I considered that Justice in the center represented a balancing act between the Tower R and the Devil. Was shame (the Devil) somehow balancing an end to war (Tower)? Or was it more about needing to find a solution (Justice) that would keep the pressure-cooker from exploding (Tower reversed) that would let evil reign?

Mild Spoiler Alert:

Contemplating these cards since seeing the film, I see a much deeper issue hinted at by the movie—perverted justice done by a blind institution that causes great harm. I’ve learned from reading Lenormand that we have to see cards as being modified by what surrounds them. Justice doesn’t have to be reversed to indicate injustice—the Devil following Justice can show the great evil that justice itself can do. When a person is seen as “inverted” (“inversion” is an old classification for homosexual) then grave injustices are done. A point has been made that the royal “pardon” of Turing for his conviction as a homosexual is a travesty as he was guilty under the law and therefore “justly” convicted as were the 47,000 other men who were also convicted (and not pardoned). What we are shocked by is that a hero who saved millions of lives should have been treated so badly—but is that just to all the others? These cards indicate the reaction of today’s viewers that the “justice” against “inversion” was heart-breakingly “wrong,” while, according to the time, it was not, despite the fact that we now see the institution itself (the law) as as a great evil. 

Major Spoiler Alert:

Upon breaking the Enigma Code, the team is faced with the realization that they cannot stop the Nazi attacks as that would reveal to the Nazis the breaking of the code and the immediate termination of its use. British intelligence would have to allow the killing and destruction to continue in order to know what the Germans were up to. I see this horrifying realization as the main climax of the film, perfectly depicted by the Tarot cards: the breakthrough that could end the war and the decision to allow great evil to continue as the only rational thing to do.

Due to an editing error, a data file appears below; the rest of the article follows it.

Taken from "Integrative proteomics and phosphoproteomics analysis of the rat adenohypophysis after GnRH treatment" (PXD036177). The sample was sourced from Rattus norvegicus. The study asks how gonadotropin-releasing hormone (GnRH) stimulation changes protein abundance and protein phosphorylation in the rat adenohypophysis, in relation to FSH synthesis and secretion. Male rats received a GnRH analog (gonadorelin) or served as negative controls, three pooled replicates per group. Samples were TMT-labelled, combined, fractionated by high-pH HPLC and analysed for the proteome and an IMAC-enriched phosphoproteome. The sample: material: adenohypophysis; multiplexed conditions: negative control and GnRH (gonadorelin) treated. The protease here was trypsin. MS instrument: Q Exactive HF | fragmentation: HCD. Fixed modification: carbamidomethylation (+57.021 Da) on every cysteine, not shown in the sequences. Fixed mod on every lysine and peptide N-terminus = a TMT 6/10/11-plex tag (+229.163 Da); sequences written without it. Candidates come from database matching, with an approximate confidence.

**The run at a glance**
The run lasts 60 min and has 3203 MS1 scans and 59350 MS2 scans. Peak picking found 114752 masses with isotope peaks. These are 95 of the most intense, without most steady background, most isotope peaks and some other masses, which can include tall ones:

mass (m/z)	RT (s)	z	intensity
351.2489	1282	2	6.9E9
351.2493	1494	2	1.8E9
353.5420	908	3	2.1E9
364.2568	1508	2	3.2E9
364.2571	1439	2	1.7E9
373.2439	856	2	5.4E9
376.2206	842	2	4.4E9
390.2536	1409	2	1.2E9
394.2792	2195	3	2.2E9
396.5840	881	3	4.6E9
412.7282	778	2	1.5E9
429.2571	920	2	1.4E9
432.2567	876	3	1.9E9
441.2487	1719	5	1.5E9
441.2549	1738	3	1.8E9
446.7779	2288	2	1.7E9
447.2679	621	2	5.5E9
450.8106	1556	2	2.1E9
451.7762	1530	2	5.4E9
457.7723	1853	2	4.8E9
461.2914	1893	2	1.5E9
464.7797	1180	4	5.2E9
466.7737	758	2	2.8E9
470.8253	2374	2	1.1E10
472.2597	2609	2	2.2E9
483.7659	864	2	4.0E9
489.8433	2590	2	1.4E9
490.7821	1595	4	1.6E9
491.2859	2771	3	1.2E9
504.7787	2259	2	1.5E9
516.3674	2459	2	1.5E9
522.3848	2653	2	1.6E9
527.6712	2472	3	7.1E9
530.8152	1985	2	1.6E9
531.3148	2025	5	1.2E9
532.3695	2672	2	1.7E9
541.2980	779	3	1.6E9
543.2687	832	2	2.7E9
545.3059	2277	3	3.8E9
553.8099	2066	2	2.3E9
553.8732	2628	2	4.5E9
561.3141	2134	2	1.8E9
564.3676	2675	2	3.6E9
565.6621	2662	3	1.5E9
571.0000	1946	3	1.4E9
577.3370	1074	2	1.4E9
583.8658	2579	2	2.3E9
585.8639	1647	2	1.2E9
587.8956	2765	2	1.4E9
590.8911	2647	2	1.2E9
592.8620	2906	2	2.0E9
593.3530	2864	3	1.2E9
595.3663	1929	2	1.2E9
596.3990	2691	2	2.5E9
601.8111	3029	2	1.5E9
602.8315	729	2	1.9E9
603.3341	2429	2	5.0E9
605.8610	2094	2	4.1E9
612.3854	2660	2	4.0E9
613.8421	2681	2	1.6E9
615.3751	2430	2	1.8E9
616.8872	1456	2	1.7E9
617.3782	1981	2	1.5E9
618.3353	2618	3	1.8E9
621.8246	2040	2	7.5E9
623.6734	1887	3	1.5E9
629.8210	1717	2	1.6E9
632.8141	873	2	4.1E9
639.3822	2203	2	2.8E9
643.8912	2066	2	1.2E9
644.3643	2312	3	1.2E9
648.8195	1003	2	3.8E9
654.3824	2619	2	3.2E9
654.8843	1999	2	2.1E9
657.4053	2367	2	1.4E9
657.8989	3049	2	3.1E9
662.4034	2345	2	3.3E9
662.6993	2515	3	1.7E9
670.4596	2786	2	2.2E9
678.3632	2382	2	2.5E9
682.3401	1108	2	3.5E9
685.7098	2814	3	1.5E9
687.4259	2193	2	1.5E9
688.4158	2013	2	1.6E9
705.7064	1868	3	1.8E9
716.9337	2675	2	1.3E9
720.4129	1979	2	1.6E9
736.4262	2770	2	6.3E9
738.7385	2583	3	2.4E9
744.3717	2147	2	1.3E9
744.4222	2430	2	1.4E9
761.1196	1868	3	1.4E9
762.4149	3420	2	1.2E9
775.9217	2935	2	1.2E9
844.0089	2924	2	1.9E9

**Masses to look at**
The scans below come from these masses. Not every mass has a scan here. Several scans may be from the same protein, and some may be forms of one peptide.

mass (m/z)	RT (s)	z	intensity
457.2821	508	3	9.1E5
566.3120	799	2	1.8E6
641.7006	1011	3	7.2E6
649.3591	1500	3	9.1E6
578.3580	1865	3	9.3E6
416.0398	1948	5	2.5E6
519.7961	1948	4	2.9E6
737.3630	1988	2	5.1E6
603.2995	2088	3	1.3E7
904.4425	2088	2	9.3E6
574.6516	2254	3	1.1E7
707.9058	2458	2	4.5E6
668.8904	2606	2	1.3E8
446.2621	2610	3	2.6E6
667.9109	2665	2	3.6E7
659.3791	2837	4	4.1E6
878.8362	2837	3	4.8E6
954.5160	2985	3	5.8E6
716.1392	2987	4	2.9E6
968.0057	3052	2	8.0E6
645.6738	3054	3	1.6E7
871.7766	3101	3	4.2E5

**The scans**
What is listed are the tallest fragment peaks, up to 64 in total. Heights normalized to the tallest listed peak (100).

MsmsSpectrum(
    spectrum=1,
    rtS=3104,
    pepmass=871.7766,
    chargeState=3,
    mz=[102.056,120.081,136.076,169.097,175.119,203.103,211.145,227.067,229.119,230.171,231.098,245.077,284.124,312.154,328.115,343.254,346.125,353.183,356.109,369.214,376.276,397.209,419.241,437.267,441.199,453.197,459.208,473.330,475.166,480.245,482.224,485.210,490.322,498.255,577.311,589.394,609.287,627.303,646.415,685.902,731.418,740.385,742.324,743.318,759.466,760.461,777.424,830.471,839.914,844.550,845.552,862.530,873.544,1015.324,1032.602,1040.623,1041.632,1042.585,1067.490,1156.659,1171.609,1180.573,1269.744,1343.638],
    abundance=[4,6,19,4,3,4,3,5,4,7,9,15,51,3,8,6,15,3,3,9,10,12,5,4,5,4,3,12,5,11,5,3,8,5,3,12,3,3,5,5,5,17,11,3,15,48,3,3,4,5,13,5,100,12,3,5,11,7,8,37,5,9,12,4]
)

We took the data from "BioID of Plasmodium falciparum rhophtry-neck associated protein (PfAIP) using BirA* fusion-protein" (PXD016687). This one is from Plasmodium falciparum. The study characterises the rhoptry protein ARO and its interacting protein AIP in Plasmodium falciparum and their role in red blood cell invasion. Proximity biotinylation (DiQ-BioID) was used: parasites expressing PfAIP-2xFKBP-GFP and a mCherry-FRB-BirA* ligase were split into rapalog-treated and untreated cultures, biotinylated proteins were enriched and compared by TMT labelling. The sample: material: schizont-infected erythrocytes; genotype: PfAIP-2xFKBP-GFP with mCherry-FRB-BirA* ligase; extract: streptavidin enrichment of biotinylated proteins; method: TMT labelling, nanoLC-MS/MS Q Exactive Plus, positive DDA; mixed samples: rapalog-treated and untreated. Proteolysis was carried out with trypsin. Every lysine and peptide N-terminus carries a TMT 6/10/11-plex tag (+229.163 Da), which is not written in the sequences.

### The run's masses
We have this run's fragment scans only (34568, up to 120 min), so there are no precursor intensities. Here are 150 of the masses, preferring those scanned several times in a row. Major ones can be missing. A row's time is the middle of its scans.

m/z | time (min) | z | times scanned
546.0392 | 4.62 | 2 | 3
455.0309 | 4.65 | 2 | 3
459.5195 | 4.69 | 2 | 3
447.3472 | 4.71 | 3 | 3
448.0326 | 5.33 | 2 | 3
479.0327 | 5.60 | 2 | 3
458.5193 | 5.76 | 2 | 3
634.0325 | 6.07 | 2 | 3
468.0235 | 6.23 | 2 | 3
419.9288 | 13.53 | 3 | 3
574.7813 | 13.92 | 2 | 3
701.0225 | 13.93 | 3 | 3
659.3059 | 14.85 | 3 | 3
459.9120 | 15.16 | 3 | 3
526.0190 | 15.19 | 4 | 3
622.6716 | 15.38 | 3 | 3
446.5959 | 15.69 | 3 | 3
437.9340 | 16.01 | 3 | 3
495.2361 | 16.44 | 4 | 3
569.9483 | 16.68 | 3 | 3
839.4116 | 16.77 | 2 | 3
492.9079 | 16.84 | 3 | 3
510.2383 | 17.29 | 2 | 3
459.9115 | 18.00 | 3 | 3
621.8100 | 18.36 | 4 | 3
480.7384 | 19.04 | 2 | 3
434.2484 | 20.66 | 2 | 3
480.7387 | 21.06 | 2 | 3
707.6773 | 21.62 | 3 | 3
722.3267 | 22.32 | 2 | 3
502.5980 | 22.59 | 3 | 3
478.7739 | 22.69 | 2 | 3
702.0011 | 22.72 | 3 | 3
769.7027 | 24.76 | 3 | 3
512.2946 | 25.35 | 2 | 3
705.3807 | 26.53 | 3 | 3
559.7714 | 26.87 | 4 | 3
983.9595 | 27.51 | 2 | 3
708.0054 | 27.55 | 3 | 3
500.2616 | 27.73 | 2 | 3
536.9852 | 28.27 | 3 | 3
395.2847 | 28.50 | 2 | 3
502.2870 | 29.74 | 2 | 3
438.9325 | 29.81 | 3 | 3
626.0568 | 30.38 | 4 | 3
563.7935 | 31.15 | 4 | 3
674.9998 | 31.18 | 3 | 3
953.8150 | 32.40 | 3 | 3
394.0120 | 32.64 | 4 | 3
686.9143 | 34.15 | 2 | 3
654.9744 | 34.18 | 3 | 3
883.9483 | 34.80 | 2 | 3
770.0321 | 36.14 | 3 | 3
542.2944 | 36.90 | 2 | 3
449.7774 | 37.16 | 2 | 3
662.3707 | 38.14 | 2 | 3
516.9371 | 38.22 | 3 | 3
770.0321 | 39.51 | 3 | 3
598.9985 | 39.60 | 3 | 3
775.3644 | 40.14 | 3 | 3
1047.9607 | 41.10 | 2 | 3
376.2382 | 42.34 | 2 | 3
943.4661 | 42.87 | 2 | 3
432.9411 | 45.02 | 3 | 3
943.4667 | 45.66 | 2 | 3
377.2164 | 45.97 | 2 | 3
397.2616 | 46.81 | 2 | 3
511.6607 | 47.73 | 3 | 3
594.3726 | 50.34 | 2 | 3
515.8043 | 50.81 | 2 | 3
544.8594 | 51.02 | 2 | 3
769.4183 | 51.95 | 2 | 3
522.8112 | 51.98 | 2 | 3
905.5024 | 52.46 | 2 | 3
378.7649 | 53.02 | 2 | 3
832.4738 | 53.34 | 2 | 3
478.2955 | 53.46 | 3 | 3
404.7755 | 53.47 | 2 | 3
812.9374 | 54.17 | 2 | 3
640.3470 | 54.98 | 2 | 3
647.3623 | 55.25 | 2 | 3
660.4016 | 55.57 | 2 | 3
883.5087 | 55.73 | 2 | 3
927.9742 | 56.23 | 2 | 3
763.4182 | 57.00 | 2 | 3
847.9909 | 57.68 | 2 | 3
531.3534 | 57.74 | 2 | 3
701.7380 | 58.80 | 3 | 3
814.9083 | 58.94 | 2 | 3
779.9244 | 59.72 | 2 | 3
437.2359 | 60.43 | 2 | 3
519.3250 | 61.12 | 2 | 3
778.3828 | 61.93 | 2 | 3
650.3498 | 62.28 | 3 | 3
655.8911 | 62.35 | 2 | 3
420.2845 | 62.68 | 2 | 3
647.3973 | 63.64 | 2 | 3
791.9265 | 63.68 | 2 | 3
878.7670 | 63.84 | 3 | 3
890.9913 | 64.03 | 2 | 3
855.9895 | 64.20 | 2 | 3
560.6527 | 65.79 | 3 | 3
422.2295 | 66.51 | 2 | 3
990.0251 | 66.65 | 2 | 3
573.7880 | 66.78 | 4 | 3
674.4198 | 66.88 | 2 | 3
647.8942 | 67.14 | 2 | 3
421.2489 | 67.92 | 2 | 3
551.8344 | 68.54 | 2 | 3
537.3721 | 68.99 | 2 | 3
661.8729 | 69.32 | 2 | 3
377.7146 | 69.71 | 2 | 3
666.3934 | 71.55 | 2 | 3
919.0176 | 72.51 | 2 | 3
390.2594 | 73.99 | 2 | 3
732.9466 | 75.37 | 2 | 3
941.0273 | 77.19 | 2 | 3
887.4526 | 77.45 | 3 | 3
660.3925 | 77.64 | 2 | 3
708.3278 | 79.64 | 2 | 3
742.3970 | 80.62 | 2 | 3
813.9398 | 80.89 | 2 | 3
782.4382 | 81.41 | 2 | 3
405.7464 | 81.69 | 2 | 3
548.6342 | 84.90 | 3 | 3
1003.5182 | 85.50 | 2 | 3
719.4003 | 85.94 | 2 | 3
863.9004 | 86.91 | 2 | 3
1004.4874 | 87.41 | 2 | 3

Added: A final summarizing of these Tarot cards in terms of the film:
To achieve true justice and the reversal of a destructive course there will be collateral damage (bad things happen).

I still find the Tarot to be the much deeper of the two decks, but the Lenormand cards astound me again and again with their uncanny precision and succinctness. As mentioned above, I’ll leave to you the implications of these cards to the Turing Test of artificial intelligence and his “Imitation Game.” Feel free to comment on these below.

Regarding the biographical accuracy of this piece of fiction: there are major problems. I can only hope that the film (enjoyable in its own right but only as fiction) will lead you to find out more about the real Alan Turing:
http://www.theguardian.com/film/2014/nov/20/the-imitation-game-invents-new-slander-to-insult-alan-turing-reel-history

Check out these other readings for films, plays and books:
https://marygreer.wordpress.com/2013/07/22/whos-afraid-of-virginia-woolf/
https://marygreer.wordpress.com/2012/10/09/reading-the-cards-for-movies-and-books/

Have you ever noticed that after seeing some films you are snappish or silent, yearning or ponderous, giggly or jumpy, and that the affects can last for minutes, hours or even days, abducting us from our normal means of perception?

I was reading one of my all-time favorite books Becoming Animal: An Earthly Cosmology by David Abram and came to the part where he describes his own growing awareness that certain movies and books would “surreptitiously enter into my bloodstream, like a contagion . . . a curious spell that my organism was under.” He further characterizes these effects as a “capacity for being drawn, physiologically, into the terrain of certain stories—abducted into another landscape that would only belatedly release me back into the palpable present.” His description is reminiscent of being stolen away into the land of fairy.

I recently experienced such a state after going to see “Beasts of the Southern Wild”: my friends noticed that I couldn’t speak after the movie and that I refused their ride so I could walk home alone. I realized that Abram’s insights provided a second part to my established practice of active reading and movie-viewing, in which I draw cards before partaking of the work so as to sharpen my perception and enrich my understanding and appreciation of the work. Based on Abram’s commentary I’ve designed a spread that assists us in seeing how a work ensorcells us, temporarily coloring our perceptions and feelings and even influencing our actions.